5 a.m. comes very early. If you’re having to go to work, it’s a dreadful time for your alarm clock to go off, but if you’re going fishing, it’s like waking up on Christmas morning when you were a kid.
Fishing is an adventure in itself. Every time you feel something grab your lure and the rod starts to bend over, there’s the excitement of ” What will I reel in? “, ” Will it be big?”, “Can I take it home to meet my frying pan for dinner?”
Yesterday, our friends, Mike and Mike, ( yes, that’s their names) invited us to join them on a fishing charter out of Mayport on the Sea Dancer. At 7 a.m., we met Captain Dennis Young at the boat ramp and by 7:15 we were underway and heading out into the deeper waters of the Atlantic. Our little bay boat would never make it out on these waves and wind, so this was a new experience for us, fishing off our own coastline.
It was chilly with temperatures in the low 50’s and the waves were not what I would call small by any means. After about a 45 minute ride, we stopped motoring and starting fishing. The waves had the boat rocking and rolling, so I had to brace myself against the side of the boat so I didn’t fall in the drink. We dropped squid on bottom rigs, and within seconds I had something on the line. It was a nice size Black Sea Bass. This carried on for a while before we moved on.
By this time, the seas were calming down and the temperature was going up. Next stop was the Red Snappers.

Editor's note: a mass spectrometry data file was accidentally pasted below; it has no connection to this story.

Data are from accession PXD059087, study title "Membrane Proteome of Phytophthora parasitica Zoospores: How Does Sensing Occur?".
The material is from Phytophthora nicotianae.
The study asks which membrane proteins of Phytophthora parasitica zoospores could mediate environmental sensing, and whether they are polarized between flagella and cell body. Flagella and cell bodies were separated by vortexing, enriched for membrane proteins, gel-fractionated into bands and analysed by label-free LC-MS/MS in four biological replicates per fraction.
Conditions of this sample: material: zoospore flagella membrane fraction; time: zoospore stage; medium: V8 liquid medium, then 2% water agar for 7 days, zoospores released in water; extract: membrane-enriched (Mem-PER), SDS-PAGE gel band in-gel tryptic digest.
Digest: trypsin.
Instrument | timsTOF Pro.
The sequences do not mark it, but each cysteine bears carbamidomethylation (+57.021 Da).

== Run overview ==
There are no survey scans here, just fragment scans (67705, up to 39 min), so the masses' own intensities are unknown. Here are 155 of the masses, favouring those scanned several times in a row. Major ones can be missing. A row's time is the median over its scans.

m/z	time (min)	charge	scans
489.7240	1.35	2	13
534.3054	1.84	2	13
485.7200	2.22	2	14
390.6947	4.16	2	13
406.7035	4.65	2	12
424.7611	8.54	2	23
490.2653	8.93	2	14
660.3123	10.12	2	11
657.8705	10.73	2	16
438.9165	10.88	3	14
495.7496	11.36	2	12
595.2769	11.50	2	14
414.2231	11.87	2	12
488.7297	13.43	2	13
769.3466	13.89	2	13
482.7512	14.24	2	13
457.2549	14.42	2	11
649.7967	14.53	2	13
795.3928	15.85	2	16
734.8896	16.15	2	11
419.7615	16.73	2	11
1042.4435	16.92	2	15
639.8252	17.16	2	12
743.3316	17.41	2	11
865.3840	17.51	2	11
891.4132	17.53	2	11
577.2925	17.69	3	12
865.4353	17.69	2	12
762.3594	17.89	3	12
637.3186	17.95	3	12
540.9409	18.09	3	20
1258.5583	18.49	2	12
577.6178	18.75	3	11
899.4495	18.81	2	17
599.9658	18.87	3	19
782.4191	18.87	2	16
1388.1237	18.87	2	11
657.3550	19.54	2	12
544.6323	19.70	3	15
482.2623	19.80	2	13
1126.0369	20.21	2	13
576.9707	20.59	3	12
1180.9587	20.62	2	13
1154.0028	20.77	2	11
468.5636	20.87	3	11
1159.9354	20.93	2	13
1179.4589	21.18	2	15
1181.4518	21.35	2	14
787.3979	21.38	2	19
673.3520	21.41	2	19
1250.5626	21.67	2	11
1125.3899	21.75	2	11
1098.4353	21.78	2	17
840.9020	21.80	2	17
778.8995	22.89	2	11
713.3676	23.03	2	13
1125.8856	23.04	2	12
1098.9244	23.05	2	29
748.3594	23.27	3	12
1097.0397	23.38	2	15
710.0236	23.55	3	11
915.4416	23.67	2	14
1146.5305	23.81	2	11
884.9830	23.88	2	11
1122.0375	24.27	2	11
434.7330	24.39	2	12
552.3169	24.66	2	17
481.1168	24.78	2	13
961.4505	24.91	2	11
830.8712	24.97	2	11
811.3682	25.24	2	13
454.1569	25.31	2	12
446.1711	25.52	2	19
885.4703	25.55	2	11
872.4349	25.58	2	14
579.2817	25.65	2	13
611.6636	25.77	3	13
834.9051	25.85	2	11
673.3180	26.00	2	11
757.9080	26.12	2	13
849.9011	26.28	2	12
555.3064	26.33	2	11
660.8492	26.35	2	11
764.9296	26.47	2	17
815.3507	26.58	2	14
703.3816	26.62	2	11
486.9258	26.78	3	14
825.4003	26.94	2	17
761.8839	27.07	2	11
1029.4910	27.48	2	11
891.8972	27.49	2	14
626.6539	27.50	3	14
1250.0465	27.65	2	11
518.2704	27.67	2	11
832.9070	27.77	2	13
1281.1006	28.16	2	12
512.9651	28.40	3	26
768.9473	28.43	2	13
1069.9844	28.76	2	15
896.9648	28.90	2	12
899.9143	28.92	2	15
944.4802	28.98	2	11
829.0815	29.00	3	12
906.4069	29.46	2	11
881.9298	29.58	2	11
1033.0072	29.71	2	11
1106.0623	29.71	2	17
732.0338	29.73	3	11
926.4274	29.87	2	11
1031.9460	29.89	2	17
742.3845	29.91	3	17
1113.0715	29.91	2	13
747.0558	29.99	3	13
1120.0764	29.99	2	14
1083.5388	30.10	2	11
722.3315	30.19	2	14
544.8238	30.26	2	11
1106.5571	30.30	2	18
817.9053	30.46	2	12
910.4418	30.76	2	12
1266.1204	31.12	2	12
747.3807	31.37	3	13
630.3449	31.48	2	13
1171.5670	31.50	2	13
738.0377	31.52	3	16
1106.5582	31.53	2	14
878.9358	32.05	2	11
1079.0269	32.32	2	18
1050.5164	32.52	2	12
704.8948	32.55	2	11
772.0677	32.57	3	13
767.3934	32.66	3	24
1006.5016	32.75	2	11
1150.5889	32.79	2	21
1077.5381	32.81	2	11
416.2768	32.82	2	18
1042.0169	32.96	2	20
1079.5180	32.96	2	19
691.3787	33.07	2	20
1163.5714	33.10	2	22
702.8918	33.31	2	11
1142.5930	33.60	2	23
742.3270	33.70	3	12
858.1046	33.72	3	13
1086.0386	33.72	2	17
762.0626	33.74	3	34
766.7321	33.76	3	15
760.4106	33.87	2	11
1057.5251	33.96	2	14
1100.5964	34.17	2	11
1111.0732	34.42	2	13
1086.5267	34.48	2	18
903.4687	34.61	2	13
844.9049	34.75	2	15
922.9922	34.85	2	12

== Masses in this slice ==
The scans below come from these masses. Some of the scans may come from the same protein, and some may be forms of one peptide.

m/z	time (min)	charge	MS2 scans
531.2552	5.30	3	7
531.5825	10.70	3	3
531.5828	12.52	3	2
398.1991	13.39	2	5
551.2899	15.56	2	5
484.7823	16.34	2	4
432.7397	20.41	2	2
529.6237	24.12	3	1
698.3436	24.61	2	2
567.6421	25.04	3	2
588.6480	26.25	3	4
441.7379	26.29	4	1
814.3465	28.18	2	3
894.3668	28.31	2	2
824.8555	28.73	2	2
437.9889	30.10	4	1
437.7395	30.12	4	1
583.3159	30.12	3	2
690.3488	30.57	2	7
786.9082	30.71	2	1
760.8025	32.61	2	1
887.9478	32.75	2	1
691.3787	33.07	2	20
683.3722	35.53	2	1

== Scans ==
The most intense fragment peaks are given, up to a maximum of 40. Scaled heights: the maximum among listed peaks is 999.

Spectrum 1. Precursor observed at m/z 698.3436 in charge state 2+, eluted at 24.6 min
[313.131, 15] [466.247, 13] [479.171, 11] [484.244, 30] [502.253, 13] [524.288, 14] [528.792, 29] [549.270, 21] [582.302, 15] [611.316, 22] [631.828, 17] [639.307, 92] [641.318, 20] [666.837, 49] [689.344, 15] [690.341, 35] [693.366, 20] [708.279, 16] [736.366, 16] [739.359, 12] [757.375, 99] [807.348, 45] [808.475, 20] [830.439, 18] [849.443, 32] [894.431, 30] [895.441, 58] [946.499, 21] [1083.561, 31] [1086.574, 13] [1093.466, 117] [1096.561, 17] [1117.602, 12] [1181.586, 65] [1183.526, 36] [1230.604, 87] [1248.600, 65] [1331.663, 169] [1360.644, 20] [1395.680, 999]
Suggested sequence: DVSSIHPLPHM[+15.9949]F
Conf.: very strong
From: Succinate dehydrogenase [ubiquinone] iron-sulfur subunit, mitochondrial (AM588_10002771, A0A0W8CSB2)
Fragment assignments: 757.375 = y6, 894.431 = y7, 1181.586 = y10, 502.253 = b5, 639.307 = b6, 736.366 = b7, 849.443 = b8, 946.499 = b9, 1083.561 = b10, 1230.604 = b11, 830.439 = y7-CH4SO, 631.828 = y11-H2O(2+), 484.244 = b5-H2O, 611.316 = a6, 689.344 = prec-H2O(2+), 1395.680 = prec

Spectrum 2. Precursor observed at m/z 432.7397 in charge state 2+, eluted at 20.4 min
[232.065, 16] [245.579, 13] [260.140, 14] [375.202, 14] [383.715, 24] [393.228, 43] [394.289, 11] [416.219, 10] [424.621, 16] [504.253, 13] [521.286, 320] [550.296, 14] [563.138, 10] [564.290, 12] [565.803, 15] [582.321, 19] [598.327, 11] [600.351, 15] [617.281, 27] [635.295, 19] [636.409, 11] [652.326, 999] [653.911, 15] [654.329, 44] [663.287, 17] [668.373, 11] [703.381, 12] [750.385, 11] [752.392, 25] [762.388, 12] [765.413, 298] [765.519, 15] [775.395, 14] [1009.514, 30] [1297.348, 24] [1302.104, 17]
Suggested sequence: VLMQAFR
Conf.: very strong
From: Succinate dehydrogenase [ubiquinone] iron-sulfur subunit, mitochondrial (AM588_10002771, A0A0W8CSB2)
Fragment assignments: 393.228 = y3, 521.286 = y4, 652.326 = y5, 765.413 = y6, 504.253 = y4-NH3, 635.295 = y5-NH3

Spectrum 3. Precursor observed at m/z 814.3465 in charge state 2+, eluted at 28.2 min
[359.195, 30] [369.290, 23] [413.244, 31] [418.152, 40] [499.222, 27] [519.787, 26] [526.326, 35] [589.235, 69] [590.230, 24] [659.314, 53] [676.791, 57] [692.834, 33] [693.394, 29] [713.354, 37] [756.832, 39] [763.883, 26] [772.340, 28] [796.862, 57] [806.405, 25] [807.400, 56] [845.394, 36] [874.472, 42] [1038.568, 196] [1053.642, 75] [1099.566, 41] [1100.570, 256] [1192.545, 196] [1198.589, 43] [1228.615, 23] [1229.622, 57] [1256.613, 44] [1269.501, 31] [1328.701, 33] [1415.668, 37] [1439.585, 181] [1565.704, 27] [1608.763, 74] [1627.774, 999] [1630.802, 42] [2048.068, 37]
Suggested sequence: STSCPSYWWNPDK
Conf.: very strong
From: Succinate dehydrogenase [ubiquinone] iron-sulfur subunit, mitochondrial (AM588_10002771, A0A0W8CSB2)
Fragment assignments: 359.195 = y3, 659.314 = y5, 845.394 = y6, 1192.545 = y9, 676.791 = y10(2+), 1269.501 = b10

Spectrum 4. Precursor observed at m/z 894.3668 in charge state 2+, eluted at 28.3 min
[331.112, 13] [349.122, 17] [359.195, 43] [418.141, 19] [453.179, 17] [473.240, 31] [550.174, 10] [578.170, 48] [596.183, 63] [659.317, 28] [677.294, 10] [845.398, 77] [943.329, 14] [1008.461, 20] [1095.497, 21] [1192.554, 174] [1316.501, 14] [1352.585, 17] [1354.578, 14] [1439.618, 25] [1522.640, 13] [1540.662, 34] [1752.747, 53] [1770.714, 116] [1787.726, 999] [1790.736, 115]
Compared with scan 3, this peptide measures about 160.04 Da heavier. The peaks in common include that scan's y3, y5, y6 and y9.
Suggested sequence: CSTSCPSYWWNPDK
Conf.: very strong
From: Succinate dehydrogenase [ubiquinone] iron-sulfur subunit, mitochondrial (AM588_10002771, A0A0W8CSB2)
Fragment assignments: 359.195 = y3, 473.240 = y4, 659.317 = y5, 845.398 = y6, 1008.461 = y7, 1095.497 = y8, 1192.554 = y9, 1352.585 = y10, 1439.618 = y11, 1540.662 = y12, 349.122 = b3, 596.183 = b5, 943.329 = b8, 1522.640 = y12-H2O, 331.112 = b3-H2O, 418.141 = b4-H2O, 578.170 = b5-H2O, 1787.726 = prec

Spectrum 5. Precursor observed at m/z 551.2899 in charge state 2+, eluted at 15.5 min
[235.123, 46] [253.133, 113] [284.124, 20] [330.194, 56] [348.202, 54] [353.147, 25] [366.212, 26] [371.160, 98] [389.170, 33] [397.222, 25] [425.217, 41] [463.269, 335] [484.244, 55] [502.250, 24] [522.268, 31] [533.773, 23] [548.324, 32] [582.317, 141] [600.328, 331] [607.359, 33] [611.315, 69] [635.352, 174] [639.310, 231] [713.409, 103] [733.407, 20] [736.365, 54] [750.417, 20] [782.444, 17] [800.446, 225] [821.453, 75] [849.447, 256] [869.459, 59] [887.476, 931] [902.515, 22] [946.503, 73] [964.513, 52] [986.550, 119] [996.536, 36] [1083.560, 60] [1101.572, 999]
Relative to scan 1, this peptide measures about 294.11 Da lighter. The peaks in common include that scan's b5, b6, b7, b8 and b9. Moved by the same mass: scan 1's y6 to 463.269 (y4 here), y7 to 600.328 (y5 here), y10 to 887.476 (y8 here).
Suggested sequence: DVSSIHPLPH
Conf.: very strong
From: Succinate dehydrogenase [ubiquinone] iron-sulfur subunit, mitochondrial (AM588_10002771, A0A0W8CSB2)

I had no idea that red snappers grew to such a size! I’ve seen plenty of mangrove snappers and always assumed that all snappers were roughly the same size with their colors and patterns being the difference between the varieties.
You know what they say about assuming.
These guys were no joke and they meant business. As soon as they latch on, they try desperately to pull the rod and you into the water. My left arm is angry with me today from holding the rod while reeling them in, but it was worth it. It’s amazing to see this huge fish up close. They’re absolutely beautiful.
Red snappers are a tasty fish, but there’s more regulations on them than you could count, so each one was given a quick cameo and safely released to swim another day.
We went to few different spots, catching sea bass and snappers the whole time and stopping only for a sandwich or two. I don’t think there was ever a time I dropped my line in and didn’t bring it back up with a fish on it.
So after all this excitement and hitting our limits on sea bass, it was 2p.m. and time to head back to the ramp. We had an hour long boat ride to get back and we had calm seas the whole way. I felt myself nod off several times but kept myself from sleeping so I wouldn’t fall off my chair. Those fish wore me out!
Captain Dennis was a great instructor on bottom fishing. He took the time to show me the proper way to use a bottom fishing rod, how to remove a circle hook, and took the time to share interesting information about the fish we were catching. He was also a machine at filleting all the sea bass we caught for the day.
We had a great day.
After getting home, we decided on a fish fry for dinner. It didn’t take long to figure that out. Fish never tastes as good when you eat it as it does just a few hours after catching it.
On Capt Dennis’ advice, we used House Autry to bread the sea bass fillets which Earl fried up in the deep fryer and I made some cheese and tomato grits with velveeta and a can of Ro-Tel. I was craving some deviled eggs, so I made those too with Wickles Relish. Washed it all down with a few Voodoo Rangers, and we had a tasty meal fit for a fisherman.
I love days like this. I might be running on a sleep deficit, but there’s nothing like it.
Thanks Mike, Mike, and Captain Dennis! Hope to do it all again real soon!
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